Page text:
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In Javascript, you can have lonely code blocks, that is, code blocks without an if, function or something like that preceding them, placed arbitrarily in the code, like this:

var a = 3,
b = 4;
{
  a = 50;
  b = 50;
}
alert(a + b); //alerts 100

I know some other languages have this (I think C++ does), and they use it for scope control: variables declared inside the lonely code block cannot be accessed outside of it. But since Javascript has function scope rather than block scope, you have to use a self-executing function (function(){})() to acheive the same effect.

Is there a purpose for this construct? Have you ever seen anybody use it? Does the spec mention it? Is this just a side effect of the grammar having some sort of general rule about code blocks?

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1  
Specification: ecma262-5.com/ELS5_HTML.htm#Section_12.1 –  Felix Kling Jan 5 '12 at 0:02
2  
I think most times you see this the code was written by somebody who mistakenly thought they were getting block scope. Some people who know that it doesn't give scope control use it anyway because they like the visual grouping, but I find that harder to read since it implies scope and leaves me wondering what the original coder meant. –  nnnnnn Jan 5 '12 at 0:06
    
@FelixKling like anyone can comprehend that ... –  c69 Jan 5 '12 at 0:11
1  
@c69: That was not necessarily my intention. I just wanted to show that it is in the spec (re: Does the spec mention it?). –  Felix Kling Jan 5 '12 at 0:12
1  
@FelixKling -- this has been deprecated, or there are plans to deprecate it, not sure. It doesn't work with use strict and it won't work in future ES5 engines. –  zyklus Jan 5 '12 at 0:20

3 Answers 3

up vote 4 down vote accepted

As I found out after googling my answer for How are labels used with statements that are not a loop?, the lonely code blocks can be related to labels:

myLabel:
{
    for(x in y) {
        break myLabel;
    }
}

Will break out not only of the loop, but of the outer code block as well.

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Oh, I didn't know that, cool! –  Peter Olson Jan 10 '12 at 0:55
    
Actually, after thinking about it some I'm not sure that this is technically the correct answer. By Labeling the code block, you might not consider it to be strictly lonely: instead of a for or function etc. it's attached to a label. –  Jeff Jan 10 '12 at 2:35
    
I'll accept it anyways. ;) I actually learned something from this answer, when the others basically told me what I already knew. –  Peter Olson Jan 10 '12 at 2:42

Only code readability, nothing more.

They do not even give you the advantage of closures:

var c = 'fail';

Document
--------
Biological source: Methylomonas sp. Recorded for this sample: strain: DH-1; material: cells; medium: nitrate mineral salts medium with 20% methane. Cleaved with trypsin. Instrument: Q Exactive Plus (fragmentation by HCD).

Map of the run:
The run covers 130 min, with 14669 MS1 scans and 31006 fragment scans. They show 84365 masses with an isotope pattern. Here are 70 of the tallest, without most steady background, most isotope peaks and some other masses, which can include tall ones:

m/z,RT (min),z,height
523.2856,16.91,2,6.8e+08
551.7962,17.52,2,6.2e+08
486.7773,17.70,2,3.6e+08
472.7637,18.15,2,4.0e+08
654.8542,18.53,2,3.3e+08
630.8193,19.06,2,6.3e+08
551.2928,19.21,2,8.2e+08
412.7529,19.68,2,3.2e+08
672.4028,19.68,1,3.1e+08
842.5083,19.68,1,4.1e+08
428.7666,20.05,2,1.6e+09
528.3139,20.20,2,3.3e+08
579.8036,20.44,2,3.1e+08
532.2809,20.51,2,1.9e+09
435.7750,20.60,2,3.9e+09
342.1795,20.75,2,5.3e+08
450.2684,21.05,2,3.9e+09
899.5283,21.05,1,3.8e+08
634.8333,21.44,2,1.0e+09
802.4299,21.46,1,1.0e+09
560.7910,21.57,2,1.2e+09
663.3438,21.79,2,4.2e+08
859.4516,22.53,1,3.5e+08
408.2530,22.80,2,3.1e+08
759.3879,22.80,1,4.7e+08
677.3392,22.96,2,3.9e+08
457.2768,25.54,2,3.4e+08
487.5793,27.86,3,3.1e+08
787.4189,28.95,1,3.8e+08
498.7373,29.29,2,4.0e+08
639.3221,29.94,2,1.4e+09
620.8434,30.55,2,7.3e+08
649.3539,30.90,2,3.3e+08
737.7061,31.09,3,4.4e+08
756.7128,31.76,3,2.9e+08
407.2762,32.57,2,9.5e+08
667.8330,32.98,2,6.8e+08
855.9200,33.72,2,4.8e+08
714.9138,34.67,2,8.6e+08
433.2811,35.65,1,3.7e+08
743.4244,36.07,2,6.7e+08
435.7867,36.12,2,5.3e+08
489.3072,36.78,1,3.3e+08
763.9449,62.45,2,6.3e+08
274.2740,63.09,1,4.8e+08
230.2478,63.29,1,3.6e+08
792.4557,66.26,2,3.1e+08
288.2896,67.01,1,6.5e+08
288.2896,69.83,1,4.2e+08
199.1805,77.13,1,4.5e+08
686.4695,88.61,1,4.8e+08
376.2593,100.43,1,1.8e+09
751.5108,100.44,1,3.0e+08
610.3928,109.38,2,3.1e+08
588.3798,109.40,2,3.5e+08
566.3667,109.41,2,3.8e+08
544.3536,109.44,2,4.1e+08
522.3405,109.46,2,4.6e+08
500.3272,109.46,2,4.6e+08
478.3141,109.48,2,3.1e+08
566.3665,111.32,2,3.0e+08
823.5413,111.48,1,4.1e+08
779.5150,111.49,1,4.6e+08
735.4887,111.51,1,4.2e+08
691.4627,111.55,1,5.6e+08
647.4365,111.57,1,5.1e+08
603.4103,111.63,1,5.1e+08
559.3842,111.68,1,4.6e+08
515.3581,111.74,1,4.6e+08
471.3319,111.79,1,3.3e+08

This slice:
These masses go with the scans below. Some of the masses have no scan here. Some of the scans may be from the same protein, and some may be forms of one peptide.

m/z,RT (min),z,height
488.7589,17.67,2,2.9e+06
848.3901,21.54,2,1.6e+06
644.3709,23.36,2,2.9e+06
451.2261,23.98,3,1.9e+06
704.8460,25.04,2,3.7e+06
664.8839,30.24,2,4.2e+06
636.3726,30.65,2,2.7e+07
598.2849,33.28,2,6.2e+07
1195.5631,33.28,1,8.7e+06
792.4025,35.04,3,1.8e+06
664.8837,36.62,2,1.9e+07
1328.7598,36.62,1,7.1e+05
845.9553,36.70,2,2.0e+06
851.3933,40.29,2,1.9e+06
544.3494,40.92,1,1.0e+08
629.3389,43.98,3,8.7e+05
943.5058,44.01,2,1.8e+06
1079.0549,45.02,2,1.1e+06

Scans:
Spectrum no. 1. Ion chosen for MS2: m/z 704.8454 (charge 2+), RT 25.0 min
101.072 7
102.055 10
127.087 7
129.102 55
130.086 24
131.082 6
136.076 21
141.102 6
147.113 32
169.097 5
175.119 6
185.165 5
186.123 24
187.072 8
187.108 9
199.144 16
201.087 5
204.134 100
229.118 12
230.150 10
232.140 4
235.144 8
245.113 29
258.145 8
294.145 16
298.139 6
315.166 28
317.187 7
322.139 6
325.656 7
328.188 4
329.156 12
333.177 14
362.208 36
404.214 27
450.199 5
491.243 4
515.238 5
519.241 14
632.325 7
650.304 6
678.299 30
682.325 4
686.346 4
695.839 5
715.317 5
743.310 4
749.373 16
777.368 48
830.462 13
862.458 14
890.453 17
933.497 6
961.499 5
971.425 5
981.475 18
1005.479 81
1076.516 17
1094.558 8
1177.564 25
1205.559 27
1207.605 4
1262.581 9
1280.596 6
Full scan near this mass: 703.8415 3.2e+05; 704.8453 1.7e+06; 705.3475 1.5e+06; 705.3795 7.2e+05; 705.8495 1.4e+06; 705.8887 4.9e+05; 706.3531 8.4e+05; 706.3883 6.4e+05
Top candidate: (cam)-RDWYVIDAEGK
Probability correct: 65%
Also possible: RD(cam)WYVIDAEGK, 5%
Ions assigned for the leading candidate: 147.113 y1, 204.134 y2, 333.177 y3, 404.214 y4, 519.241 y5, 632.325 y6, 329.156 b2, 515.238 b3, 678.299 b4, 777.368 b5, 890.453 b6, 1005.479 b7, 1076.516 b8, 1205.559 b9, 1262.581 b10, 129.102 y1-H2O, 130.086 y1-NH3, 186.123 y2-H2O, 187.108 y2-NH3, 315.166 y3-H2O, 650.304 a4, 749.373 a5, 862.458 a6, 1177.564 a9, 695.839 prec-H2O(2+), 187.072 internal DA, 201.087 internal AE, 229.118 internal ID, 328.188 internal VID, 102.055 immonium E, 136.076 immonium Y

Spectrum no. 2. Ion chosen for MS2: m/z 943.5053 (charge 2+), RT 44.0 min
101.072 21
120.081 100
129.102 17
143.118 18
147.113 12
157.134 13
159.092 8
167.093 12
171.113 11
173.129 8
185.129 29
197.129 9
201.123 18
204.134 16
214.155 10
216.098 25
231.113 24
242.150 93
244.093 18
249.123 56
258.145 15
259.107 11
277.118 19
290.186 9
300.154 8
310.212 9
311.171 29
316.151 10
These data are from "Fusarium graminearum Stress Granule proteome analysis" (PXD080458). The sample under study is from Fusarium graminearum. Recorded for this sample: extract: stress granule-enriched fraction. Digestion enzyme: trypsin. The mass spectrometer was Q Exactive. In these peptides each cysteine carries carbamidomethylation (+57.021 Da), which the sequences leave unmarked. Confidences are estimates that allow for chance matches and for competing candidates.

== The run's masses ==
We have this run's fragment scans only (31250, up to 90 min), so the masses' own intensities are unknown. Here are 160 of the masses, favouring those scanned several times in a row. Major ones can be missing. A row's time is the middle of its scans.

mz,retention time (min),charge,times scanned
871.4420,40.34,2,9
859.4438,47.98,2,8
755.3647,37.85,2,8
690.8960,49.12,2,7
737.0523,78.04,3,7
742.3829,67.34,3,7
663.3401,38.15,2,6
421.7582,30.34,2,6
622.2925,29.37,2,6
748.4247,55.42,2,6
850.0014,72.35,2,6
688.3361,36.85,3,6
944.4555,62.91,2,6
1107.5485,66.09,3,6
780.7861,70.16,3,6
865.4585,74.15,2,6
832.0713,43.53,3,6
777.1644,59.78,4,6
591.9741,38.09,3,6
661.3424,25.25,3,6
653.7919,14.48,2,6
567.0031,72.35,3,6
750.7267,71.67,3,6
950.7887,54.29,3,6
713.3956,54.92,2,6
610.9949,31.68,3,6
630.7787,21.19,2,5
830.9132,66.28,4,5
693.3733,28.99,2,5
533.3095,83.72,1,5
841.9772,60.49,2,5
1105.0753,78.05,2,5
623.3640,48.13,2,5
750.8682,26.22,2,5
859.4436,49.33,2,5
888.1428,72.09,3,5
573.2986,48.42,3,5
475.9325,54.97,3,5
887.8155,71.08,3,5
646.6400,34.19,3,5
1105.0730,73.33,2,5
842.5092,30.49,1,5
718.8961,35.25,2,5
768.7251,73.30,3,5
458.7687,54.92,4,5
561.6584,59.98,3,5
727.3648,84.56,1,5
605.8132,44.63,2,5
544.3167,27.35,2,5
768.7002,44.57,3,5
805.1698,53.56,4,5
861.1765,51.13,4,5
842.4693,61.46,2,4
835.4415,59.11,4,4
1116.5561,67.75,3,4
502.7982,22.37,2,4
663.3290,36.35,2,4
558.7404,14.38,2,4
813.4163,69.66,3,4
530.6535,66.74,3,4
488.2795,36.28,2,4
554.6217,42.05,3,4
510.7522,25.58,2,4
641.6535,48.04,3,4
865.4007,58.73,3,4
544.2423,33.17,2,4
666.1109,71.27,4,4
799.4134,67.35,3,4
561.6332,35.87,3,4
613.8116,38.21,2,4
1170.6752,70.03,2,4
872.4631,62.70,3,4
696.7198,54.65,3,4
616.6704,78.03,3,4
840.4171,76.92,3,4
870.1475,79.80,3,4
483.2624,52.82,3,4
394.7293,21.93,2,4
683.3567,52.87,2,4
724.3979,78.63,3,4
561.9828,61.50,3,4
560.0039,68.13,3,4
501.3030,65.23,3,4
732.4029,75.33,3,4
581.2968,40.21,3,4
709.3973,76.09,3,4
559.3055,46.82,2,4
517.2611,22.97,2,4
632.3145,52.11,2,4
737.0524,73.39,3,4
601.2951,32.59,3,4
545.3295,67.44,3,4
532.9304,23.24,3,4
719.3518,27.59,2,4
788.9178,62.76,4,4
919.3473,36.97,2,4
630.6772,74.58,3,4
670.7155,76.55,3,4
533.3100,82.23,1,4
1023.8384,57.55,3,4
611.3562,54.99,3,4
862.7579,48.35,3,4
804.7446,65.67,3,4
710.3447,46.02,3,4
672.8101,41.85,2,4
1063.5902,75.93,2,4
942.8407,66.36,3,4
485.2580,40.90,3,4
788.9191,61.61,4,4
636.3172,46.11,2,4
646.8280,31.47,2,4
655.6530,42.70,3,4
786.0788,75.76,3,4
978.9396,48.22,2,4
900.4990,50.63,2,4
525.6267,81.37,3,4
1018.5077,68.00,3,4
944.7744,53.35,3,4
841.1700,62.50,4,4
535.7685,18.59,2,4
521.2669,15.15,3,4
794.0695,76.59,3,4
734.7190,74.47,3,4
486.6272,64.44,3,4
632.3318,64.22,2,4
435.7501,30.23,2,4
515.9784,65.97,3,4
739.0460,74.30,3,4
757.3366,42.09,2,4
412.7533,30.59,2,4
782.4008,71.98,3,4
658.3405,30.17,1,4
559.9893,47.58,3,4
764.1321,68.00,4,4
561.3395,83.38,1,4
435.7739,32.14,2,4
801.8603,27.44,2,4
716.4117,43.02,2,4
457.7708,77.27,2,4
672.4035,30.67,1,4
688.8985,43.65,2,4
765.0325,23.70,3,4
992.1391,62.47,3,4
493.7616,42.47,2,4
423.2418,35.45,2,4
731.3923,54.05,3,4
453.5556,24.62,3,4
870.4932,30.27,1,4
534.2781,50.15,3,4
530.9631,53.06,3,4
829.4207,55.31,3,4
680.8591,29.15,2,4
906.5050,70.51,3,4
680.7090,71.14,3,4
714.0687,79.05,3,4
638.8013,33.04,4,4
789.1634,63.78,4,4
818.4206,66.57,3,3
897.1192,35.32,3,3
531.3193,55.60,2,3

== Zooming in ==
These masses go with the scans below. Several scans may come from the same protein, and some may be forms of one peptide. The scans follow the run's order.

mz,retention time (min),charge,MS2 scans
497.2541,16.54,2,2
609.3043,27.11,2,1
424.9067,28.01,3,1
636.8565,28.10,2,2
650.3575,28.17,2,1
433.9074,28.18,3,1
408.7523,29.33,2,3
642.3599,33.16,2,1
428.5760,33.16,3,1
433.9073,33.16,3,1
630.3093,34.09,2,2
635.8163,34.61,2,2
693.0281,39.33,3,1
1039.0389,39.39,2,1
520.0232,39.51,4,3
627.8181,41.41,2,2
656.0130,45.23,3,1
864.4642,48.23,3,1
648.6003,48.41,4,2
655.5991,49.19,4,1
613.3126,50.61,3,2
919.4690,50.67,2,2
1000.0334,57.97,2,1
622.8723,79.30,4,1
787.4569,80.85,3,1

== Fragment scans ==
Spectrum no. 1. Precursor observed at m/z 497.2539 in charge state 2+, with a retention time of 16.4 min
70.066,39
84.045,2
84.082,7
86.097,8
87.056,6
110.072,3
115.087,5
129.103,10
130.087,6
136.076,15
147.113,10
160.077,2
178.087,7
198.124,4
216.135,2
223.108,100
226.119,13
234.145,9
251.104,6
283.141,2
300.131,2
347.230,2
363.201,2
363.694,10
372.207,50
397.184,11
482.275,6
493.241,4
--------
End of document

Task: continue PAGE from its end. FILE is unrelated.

{
    var c = 123;
}
alert(c); //alerts 123

(see it live)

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What do you mean by visibility? –  Peter Olson Jan 5 '12 at 0:04
    
@PeterOlson: I mean code readability. This is useful only when reading the code, I know no other reason to do that. –  Tadeck Jan 5 '12 at 0:06
1  
There are probably some cases where it could be argued that it's more readable. Personally I would never use this syntax for JavaScript. –  sissonb Jan 5 '12 at 0:11
1  
@sissonb: I also never use it - I try to write as readable code as possible, without using unnecessary "constructs". But the question was about the purpose of such blocks and in fact the only purpose can be (arguable) improvement of code readability. (Unless someone has made a mistake and assumed it will work as (function(){/* ... */})()). So, basically, there are two possible reasons: 1) readability, 2) mistake ;) –  Tadeck Jan 5 '12 at 1:21

Only readability. Other than that, nothing. Do not do this as it's not future-proof. The following will happily break:

"use strict";

var a = 3,
b = 4;
{
  a = 50;
  b = 50;
}
alert(a + b); //alerts 100

I used to use it myself as it allowed logical separation of functionality, but no longer do due to the above.

share|improve this answer
    
Wouldn't it be simpler and more maintainable to use code paragraphing to denote logical separation? –  Peter Olson Jan 5 '12 at 0:25
    
@PeterOlson -- I've used this mostly for larger scripts. Things like Program Config, Handle Command-Line Options, Error Handling, etc are all broken into their own sections and then wrapped with anonymous blocks. It "enforced" the idea that all code here belongs to a certain group of functionality. It looks very clean and clear when done properly –  zyklus Jan 5 '12 at 0:29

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